As you look through seed catalogs, take time to read the descriptions or scan for words like heirloom and open-pollinated. Read about the history of heirlooms. Hybrids often have F1 in the name or below it. The descriptions should say what plants were crossed to create the hybrid variety, as well as any desirable traits, such as disease resistance. Seed catalogs should give you lots of choices. First, figure out what you need, then do some research and make an educated purchase.
Common Questions and Answers About Open-Pollinated Versus Hybrid Versus Heirloom
Are heirloom seeds open pollinated?
All heirloom seeds are open pollinated. However, not all open pollinated seeds are heirloom varieties. Seeds that are open pollinated have been pollinated via natural means, which may include insects, wind, birds, or any natural method. Heirloom varieties of plants have been saved and passed down among members of a family or community.
Are hybrid seeds organic?
Hybrid seeds can be organic, but not all hybrid seeds are organic. Whether or not hybrid seeds are organic depends on whether they were grown, harvested, and processed according to the USDA Organic Standards for crops. You can review the USDA Organic Standards at the USDA website.
Can hybrid plants reproduce?
It is possible for hybrid plants to reproduce, but it is rare, as many hybrid plants are sterile. This sterility often occurs when hybrid plants are created naturally, and when people develop hybrid plants commercially, they sometimes develop them to be sterile on purpose. When hybrid plants are capable of reproducing, the next generation is not always true to type as it is with open pollination.
Can you save hybrid seeds?
Many hybrid plants are sterile, but if your hybrid produces seeds, you can save them to plant the next season. Be aware that hybrid seeds, when viable, grow into a new generation of plants that sometimes aren’t “true to type,” which is to say they aren’t always exactly like their parent plants. This element of unpredictability is why you’ll sometimes read that the seeds of hybrid plants can’t be saved or shouldn’t be saved. But as long as you’re aware that the offspring of hybrid plants won’t necessarily grow true to type and may be sterile, there’s no reason not to save hybrid seeds. In fact, due to “hybrid vigor,” the seeds of hybrid plants are more likely to survive and are more healthy and strong as they grow than seeds of plants that are not hybrids.
Can you save open pollinated seeds?
The seeds of open pollinated plants can be saved, and the offspring of open pollinated seeds are known for growing “true to type,” meaning they can be depended on to reflect the traits of the parent plants.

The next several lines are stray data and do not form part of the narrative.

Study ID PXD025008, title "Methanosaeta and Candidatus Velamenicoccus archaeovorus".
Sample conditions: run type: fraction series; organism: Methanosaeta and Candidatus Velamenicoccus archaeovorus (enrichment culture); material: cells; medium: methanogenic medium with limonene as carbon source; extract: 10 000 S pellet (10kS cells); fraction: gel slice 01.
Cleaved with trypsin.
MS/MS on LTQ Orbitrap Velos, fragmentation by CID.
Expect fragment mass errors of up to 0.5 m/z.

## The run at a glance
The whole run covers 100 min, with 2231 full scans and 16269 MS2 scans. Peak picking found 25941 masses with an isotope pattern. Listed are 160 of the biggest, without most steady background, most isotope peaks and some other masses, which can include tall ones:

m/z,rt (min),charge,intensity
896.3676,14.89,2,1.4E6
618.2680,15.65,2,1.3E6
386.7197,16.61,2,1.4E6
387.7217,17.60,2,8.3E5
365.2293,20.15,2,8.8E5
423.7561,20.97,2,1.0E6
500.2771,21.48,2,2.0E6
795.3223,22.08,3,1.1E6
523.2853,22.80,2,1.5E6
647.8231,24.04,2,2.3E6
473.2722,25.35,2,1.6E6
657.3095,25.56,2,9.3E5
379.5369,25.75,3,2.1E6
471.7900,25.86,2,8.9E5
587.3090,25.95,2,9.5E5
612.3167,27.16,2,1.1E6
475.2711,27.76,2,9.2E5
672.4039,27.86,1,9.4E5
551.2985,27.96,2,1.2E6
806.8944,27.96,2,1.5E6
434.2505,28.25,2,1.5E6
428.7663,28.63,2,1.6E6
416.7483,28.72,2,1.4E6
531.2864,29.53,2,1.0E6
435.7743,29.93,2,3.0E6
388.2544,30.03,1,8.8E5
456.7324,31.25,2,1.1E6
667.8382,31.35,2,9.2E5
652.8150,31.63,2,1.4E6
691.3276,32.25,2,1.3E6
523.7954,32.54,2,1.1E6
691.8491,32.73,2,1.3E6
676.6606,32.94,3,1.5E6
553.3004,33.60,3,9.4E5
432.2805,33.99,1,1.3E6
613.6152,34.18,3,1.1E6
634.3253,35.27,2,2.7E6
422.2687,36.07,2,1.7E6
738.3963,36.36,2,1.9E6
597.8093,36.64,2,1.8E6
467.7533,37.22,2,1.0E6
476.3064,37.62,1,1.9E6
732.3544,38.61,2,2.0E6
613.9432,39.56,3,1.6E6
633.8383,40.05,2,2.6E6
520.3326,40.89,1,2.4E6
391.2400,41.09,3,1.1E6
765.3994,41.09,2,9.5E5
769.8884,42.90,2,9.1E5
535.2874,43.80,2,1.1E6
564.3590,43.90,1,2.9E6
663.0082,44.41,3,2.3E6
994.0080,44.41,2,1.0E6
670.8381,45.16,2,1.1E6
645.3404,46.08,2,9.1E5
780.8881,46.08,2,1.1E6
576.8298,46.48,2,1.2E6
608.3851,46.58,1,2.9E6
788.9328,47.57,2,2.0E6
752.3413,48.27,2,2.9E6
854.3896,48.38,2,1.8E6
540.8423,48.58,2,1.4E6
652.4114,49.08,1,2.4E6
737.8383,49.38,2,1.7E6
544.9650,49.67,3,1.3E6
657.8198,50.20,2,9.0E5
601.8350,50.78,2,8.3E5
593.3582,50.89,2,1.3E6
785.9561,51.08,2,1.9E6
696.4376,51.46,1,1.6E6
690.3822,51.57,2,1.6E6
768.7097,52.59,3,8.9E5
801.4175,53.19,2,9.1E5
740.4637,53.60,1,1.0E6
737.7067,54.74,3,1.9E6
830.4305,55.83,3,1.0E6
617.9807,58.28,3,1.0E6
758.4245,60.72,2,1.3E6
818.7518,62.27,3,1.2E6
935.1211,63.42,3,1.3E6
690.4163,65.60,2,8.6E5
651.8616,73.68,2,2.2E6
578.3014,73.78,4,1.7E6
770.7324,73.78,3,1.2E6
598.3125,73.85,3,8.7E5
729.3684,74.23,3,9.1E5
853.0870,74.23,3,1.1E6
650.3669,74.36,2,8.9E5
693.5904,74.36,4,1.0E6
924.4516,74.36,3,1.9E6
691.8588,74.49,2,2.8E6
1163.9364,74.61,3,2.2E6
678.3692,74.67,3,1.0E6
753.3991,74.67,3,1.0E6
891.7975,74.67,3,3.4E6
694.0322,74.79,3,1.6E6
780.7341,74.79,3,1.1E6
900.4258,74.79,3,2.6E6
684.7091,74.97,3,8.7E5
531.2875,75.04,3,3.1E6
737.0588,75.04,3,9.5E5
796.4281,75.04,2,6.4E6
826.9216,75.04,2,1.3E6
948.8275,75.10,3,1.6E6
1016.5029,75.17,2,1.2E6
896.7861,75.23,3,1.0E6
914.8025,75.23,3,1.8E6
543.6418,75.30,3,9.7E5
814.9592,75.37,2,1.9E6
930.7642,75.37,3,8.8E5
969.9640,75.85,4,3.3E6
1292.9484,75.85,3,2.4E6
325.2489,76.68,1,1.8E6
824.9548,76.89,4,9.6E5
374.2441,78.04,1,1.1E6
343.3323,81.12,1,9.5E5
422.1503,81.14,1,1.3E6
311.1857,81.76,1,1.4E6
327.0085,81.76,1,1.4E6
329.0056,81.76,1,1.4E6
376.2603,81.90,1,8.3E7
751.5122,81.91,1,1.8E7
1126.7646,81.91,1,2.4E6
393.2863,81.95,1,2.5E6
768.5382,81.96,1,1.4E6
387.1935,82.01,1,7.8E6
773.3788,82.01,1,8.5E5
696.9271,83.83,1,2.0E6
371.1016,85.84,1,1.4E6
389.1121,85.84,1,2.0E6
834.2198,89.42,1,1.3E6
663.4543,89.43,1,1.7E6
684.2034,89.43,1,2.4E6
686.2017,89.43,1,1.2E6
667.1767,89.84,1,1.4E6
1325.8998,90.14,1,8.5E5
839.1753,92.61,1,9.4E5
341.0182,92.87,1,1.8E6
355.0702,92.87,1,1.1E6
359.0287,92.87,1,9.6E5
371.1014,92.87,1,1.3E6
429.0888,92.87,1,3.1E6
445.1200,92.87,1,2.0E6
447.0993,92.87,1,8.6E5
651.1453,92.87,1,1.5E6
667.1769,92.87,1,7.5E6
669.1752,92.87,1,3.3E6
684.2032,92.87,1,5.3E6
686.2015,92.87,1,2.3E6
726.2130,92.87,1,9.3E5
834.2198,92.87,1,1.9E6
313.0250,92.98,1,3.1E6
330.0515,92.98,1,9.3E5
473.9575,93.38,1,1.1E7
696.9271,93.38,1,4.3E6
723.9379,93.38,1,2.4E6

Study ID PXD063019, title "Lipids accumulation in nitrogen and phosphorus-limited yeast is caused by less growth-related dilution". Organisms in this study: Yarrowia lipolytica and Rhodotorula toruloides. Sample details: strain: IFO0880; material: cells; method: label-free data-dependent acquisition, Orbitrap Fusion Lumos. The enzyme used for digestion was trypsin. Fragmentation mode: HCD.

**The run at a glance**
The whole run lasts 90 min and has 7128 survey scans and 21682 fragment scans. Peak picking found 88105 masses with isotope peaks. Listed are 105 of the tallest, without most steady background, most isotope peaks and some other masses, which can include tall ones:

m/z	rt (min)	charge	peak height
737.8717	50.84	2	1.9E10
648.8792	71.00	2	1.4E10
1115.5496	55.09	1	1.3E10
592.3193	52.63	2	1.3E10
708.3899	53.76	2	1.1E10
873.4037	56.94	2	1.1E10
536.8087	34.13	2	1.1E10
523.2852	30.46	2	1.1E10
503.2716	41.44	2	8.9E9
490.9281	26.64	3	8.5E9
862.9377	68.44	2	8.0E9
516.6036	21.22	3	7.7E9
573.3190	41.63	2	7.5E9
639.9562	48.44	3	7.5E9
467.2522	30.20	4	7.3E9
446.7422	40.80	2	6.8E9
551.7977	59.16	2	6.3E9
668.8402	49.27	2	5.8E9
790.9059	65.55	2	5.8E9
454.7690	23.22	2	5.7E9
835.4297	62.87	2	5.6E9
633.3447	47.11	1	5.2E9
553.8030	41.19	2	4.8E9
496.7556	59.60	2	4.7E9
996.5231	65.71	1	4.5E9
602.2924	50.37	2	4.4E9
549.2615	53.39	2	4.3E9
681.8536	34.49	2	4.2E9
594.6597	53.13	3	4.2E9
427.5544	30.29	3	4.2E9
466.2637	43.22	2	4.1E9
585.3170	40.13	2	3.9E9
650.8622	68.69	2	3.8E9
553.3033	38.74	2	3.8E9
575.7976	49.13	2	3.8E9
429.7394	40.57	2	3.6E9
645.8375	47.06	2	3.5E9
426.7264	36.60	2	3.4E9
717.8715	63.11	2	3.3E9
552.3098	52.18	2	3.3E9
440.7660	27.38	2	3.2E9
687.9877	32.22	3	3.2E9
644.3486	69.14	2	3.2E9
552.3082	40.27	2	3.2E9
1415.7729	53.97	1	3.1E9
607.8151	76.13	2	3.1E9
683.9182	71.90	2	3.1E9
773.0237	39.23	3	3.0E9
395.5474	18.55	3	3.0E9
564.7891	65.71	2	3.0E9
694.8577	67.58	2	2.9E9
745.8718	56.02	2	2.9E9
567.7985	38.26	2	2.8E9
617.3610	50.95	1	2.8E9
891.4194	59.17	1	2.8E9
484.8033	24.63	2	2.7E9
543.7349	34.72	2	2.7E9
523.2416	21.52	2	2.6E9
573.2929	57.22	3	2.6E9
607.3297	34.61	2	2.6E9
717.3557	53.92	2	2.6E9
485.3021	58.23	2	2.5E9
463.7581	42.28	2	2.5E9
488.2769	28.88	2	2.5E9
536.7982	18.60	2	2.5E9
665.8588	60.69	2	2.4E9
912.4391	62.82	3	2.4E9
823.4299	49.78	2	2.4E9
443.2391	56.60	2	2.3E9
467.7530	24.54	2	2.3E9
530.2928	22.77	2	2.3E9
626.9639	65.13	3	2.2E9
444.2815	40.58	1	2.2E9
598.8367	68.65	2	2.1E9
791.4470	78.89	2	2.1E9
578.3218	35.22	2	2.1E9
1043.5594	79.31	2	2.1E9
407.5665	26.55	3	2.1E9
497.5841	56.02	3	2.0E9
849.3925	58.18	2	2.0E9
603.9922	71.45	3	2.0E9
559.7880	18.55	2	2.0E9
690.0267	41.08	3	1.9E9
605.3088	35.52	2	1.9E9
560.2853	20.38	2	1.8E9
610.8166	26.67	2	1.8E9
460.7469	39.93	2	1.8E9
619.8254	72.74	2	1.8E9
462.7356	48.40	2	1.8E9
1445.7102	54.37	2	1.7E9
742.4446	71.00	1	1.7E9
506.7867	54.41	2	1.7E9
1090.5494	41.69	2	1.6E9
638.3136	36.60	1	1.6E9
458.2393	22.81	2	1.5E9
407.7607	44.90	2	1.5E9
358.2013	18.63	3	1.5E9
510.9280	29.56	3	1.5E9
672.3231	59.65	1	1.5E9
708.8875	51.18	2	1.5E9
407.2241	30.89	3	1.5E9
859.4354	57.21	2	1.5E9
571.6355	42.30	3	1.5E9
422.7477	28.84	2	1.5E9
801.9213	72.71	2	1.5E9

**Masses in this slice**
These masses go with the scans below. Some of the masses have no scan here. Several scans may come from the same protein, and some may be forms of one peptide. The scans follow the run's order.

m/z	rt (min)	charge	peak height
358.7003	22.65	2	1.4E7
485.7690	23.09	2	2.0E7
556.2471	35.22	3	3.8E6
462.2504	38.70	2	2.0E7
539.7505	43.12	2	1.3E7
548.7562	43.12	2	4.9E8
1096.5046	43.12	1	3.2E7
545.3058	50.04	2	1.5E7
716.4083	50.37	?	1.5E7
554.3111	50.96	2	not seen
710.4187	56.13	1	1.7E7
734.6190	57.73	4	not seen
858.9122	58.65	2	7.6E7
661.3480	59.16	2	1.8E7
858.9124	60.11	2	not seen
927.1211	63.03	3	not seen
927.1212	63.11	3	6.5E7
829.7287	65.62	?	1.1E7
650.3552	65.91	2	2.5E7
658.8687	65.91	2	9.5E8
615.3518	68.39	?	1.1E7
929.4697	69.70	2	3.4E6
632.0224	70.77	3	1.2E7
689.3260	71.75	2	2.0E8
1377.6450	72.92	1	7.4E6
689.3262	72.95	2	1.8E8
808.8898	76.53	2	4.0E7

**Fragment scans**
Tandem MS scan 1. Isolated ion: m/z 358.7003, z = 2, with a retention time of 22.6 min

Do f1 hybrids produce seeds?
F1 hybrids are often sterile, and when they do produce seeds, the offspring are often not true to type (meaning they do not reliably reflect the traits of their parent plants). But f1 hybrids that are not sterile do produce seeds. The offspring of those seeds display “hybrid vigor,” meaning they are more likely to survive and grow to be healthier and stronger than their non-hybrid counterparts.
Do heirloom seeds reproduce?
Heirloom plants reproduce seeds that can be saved. Be aware that because of open pollination, heirlooms you intend to save seeds from should not be planted near other plants due to risk of cross-pollination. Select the healthiest, most productive plants to save seeds from, as the next generation of plants will reflect the traits of the parent plant.
Allow plants to mature through their fruiting stage, and then they will set seed near the end of the season. Permit the seeds to ripen on the plant until the blooms have faded and shriveled, or for plants with pods, the pods darken and dry out. When seeds are ripe, they darken from pale cream to brown. Once most of the seeds have ripened, you can begin collecting them.
Seeds from beans, carrots, corn, onions, peas, herbs, and most flowers require a dry collection method. Leave the seeds to dry on the plant as long as you can. Then collect them and spread the seeds in a single layer on a screen or paper towel in a safe, dry location with good ventilation. If seeds are too small and light to be dried on a screen, you can either use a paper towel or place the seed heads in a paper bag. Seeds will fall to the bottom of the bag as they dry, and you can eventually remove the other plant debris.